So what is a CHK file? Well, any time a program or Windows crashes, any files that were open are not closed properly. Part of closing is writing all the file location information in all the right places. Without this info, Windows can't find all the parts of the file. When SCANDISK or CHKDISK is run, all the parts are identified as "lost file fragments" and converted (if you want) into CHK files. Face it. Stuff crashes all the time. If you only run SCANDISK once a month, you get a month's worth of old crash junk. If you were working on (and lost) something important just before a crash, you might want to try to recover any data from any CHK files that exist. On the other hand, if you aren't in a state of panic over lost data, just delete any CHK files. A handy tip: Keep your disk defragmented. That way if you ever do lose it all, the lost file fragments will be more likely to be complete files.
Welcome Competition! A nice guy named Martin Kratz wrote a utility to compete with my UnCHK program. Amazingly, he sent me the source code. So... I compiled it and am offering it here for your consideration. Now you have two open-source CHK file recovery programs to choose from!
|Out-of-box supported file types||JPG PSP PSD GIF ZIP CAB EXE DLL OCX WRI BMP DOC PPT XLS PDF RTF HTM WAV MID AVI RAR TIF MP3 WPD FPX EPS CLP||3DS TIF EXE BMP SWF PSD AI GIF PST CAB RAR CHM MID PDF ZIP HLP MP3 DWG MPG LNK URL HTM JPG TTF MDB MOV QT DOC XLS RMI WAV AVI CDR TXT ASF|
|Can add more file types?||Yes, just drag a good file and drop it on the program (only applies if that file type has a standard header).||No.|
|Alters CHK files?||No. Makes a copy of the CHK file and gives the copy the correct extension.||Yes. Renames the original CHK file so it has the correct extension.|
|Recovers any CHK file?||Yes. Anything with a CHK file extension is checked. This makes things more flexible.||No. Only acts on files named like "FILE####.CHK". This makes things safer in case there are legitimate files with CHK extensions.|
|Identifies files by file header?||Yes. Also looks inside some files in an inexact way to try to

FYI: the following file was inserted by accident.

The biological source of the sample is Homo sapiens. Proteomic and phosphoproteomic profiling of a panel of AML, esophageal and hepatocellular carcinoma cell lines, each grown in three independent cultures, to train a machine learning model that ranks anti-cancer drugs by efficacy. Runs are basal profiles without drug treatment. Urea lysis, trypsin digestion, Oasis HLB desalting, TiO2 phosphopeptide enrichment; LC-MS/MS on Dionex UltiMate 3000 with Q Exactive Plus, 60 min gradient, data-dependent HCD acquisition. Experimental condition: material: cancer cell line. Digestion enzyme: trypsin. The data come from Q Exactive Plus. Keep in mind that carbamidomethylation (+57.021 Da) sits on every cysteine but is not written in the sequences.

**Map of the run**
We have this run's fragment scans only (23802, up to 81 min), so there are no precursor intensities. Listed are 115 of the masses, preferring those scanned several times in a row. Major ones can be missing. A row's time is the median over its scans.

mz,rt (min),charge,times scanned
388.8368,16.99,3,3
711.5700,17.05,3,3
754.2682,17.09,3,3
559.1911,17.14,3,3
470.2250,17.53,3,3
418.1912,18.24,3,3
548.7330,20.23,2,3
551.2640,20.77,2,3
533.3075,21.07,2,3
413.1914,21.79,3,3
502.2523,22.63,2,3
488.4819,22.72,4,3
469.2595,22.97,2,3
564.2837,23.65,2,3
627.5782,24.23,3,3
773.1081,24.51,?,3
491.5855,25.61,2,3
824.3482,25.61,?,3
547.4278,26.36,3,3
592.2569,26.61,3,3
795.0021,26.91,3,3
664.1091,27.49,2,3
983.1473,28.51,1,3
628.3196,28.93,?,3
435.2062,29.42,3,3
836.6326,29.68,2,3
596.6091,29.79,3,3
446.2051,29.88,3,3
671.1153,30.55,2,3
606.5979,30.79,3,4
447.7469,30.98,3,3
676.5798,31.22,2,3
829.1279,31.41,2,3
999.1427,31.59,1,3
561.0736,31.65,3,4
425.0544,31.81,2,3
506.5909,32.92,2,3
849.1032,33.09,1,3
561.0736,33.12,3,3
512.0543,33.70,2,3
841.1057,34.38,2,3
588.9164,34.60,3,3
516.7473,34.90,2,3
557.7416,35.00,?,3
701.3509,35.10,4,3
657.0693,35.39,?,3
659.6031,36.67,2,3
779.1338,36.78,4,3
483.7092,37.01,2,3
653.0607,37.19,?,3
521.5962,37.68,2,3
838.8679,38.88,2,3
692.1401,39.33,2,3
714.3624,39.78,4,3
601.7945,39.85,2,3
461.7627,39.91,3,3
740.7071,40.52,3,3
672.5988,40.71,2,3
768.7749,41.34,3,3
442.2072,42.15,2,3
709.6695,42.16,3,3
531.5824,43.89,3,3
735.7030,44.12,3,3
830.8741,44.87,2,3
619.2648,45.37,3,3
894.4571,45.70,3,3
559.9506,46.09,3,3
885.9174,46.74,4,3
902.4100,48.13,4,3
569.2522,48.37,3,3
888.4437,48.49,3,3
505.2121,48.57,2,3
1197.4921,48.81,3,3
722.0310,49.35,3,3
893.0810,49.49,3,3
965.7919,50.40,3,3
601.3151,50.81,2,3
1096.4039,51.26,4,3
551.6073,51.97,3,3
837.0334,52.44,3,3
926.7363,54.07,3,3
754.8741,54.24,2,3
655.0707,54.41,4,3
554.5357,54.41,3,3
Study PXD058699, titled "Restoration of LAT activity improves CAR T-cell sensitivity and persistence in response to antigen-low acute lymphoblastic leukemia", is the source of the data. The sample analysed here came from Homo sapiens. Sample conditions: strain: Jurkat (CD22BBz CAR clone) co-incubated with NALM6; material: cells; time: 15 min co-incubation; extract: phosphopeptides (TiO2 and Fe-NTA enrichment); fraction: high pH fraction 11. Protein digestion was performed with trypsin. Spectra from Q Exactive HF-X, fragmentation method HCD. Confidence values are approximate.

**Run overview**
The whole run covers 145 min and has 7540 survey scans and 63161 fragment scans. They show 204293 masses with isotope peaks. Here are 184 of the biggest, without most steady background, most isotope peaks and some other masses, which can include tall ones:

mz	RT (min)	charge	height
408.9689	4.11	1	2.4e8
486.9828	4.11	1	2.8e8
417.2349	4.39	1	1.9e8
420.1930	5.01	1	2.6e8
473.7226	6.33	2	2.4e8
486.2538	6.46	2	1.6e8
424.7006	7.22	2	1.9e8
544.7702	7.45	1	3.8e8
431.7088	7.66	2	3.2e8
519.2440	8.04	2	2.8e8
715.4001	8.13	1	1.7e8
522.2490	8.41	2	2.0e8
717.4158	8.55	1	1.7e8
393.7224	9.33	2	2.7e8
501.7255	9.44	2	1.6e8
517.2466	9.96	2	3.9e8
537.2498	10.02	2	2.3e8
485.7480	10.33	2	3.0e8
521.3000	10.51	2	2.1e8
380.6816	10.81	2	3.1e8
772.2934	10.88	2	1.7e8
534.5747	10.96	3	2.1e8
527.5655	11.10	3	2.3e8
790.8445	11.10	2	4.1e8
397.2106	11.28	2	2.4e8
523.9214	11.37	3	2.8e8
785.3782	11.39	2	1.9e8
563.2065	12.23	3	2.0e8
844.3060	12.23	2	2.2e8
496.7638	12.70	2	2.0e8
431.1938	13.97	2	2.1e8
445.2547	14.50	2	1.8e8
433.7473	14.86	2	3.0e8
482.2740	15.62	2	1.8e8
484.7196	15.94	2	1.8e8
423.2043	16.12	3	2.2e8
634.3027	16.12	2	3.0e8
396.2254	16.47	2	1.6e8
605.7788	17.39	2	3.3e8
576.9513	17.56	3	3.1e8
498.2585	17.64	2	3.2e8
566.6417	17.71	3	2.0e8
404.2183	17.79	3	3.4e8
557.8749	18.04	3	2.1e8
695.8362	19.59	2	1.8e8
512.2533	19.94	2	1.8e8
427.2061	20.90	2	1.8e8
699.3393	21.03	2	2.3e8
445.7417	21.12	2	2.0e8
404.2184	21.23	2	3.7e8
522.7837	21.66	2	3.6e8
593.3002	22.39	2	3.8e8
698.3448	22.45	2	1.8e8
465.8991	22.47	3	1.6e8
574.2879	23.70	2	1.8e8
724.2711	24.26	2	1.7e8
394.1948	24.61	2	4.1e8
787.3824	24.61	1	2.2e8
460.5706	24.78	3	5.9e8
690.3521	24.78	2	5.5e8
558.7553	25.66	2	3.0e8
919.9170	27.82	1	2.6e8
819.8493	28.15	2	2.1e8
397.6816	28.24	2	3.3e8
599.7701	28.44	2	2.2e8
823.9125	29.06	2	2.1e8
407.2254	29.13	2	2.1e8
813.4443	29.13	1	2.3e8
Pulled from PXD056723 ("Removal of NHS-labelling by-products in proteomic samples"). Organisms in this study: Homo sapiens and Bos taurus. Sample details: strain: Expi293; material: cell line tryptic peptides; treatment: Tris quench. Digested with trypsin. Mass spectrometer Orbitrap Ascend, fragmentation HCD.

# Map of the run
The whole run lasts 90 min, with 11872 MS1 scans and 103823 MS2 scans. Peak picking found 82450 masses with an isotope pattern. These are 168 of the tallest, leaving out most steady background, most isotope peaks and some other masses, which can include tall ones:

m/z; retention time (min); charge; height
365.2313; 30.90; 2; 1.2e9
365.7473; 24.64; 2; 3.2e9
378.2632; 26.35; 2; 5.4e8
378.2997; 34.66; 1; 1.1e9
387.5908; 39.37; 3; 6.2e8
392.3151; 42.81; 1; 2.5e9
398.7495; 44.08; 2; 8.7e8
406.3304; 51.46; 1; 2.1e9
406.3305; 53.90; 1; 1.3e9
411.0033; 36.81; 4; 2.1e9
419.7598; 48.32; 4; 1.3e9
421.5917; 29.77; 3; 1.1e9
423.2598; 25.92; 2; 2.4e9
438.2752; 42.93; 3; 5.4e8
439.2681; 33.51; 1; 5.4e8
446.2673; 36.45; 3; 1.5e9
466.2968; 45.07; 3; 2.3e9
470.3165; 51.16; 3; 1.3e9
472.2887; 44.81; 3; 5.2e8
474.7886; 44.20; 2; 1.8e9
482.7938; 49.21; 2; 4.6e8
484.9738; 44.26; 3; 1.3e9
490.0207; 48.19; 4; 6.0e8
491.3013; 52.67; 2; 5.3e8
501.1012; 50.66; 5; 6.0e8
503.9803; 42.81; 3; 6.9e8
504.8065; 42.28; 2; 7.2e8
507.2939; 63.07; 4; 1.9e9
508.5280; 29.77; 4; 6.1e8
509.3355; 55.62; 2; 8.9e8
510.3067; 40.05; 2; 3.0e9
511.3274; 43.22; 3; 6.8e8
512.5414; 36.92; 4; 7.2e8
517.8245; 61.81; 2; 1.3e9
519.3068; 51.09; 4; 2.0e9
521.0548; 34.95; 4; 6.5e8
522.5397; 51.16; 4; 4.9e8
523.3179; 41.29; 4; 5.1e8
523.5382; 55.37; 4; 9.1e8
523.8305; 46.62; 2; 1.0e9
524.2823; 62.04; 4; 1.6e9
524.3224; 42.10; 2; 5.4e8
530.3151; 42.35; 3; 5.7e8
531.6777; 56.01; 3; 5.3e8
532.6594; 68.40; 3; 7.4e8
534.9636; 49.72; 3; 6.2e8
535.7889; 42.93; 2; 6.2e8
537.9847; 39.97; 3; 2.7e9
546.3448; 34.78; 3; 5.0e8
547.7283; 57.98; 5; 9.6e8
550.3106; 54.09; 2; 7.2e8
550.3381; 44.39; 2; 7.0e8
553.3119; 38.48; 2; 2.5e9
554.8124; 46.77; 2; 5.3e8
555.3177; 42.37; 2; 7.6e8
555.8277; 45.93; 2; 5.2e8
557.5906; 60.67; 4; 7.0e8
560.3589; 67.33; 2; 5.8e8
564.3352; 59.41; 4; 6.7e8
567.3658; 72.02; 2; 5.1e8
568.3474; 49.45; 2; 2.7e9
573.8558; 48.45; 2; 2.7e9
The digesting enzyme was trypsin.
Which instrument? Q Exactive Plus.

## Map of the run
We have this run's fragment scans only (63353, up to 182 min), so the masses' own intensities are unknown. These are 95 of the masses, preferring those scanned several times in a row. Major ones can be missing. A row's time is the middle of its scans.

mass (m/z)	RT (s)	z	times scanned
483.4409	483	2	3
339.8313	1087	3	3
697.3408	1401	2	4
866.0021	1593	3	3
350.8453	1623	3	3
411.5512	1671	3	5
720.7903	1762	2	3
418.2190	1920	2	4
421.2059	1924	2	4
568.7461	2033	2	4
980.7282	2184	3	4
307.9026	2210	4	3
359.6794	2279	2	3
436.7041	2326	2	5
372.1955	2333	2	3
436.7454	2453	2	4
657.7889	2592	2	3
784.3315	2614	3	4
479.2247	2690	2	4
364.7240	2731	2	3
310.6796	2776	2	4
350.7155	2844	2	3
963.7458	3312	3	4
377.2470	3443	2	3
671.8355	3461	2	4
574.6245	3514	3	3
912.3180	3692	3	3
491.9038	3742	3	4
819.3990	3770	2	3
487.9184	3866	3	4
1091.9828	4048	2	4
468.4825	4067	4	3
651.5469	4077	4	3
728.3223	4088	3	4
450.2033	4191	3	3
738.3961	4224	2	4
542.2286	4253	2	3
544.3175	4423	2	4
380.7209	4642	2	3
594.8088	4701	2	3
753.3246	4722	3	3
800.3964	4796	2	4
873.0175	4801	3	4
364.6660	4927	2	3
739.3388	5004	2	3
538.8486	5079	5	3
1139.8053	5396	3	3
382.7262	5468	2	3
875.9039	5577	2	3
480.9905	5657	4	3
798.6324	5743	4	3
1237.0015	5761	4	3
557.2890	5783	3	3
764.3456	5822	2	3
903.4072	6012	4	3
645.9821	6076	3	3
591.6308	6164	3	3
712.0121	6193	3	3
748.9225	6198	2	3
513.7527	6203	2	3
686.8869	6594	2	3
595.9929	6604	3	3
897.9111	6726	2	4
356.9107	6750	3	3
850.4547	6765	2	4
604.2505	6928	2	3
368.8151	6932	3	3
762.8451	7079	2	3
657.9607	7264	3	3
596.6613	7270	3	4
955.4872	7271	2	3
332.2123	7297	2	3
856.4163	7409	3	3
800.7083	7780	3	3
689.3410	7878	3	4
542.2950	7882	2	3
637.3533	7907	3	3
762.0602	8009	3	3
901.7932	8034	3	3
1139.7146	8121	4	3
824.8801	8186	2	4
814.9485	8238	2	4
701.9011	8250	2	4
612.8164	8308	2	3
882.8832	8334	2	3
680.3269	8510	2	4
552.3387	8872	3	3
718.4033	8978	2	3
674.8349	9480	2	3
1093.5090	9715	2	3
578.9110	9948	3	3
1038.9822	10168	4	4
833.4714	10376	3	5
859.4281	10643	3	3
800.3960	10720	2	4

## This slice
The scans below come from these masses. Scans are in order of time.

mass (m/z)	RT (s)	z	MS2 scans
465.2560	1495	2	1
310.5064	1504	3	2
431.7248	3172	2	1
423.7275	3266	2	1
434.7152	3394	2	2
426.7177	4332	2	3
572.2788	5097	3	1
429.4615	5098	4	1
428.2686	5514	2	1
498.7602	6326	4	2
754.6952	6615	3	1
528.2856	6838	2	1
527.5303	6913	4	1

discriminate between different types of files that share the same
||Yes. Also reads inside the file in a more exact way to tell different files that use the same header apart.|
|Looks inside CHK files to recover cross-linked files?||Yes (if you choose the "hard disk" option).
|Looks inside CHK files to recover embedded
||Yes (if you choose the "embedded files"
|Runs fast?||Fast enough. And it has a percentage done indicator so you'll
know whether you have time for lunch.
||Yes. You won't believe it.|
|Has cool graphical interface?||Cool? Well... It has an interface.||No. No way. None at all. Except for the "Done" message when it finishes.|
|Stable?||It works for me.||Always. It's too simple to break.|
|Selectable directory?||Yes. You pick what directory CHK files are in and what directory you want recovered files to be in. The program itself can be anywhere.||No. Put the program in the same directory as your CHK files and run it.|
|False negative or false positive recoveries?||About a quarter the files it recovers are either mis-named duplicates (which can't be opened) or fragments (which you might not be able to open). But it allows you to choose scan depth options so you can decide how to trade off missed files and false detections.||Might not recover a file fragment and never recovers a cross-linked file, but the files it does recover can more likely be opened without errors.|
The UnCHK program link above (at the top of the comparison table) is for version 3. Version 3 was built for Windows 2000, but might work on computers as old as Windows 95. Version 2 was built for Windows 95, but might work on computers as new as NT4. Version 1 was built for Windows 3.1 and might work on computers as new as NT4. I recommend you use the newest version that applies, because the older versions really needed the fixes and features that are in later versions!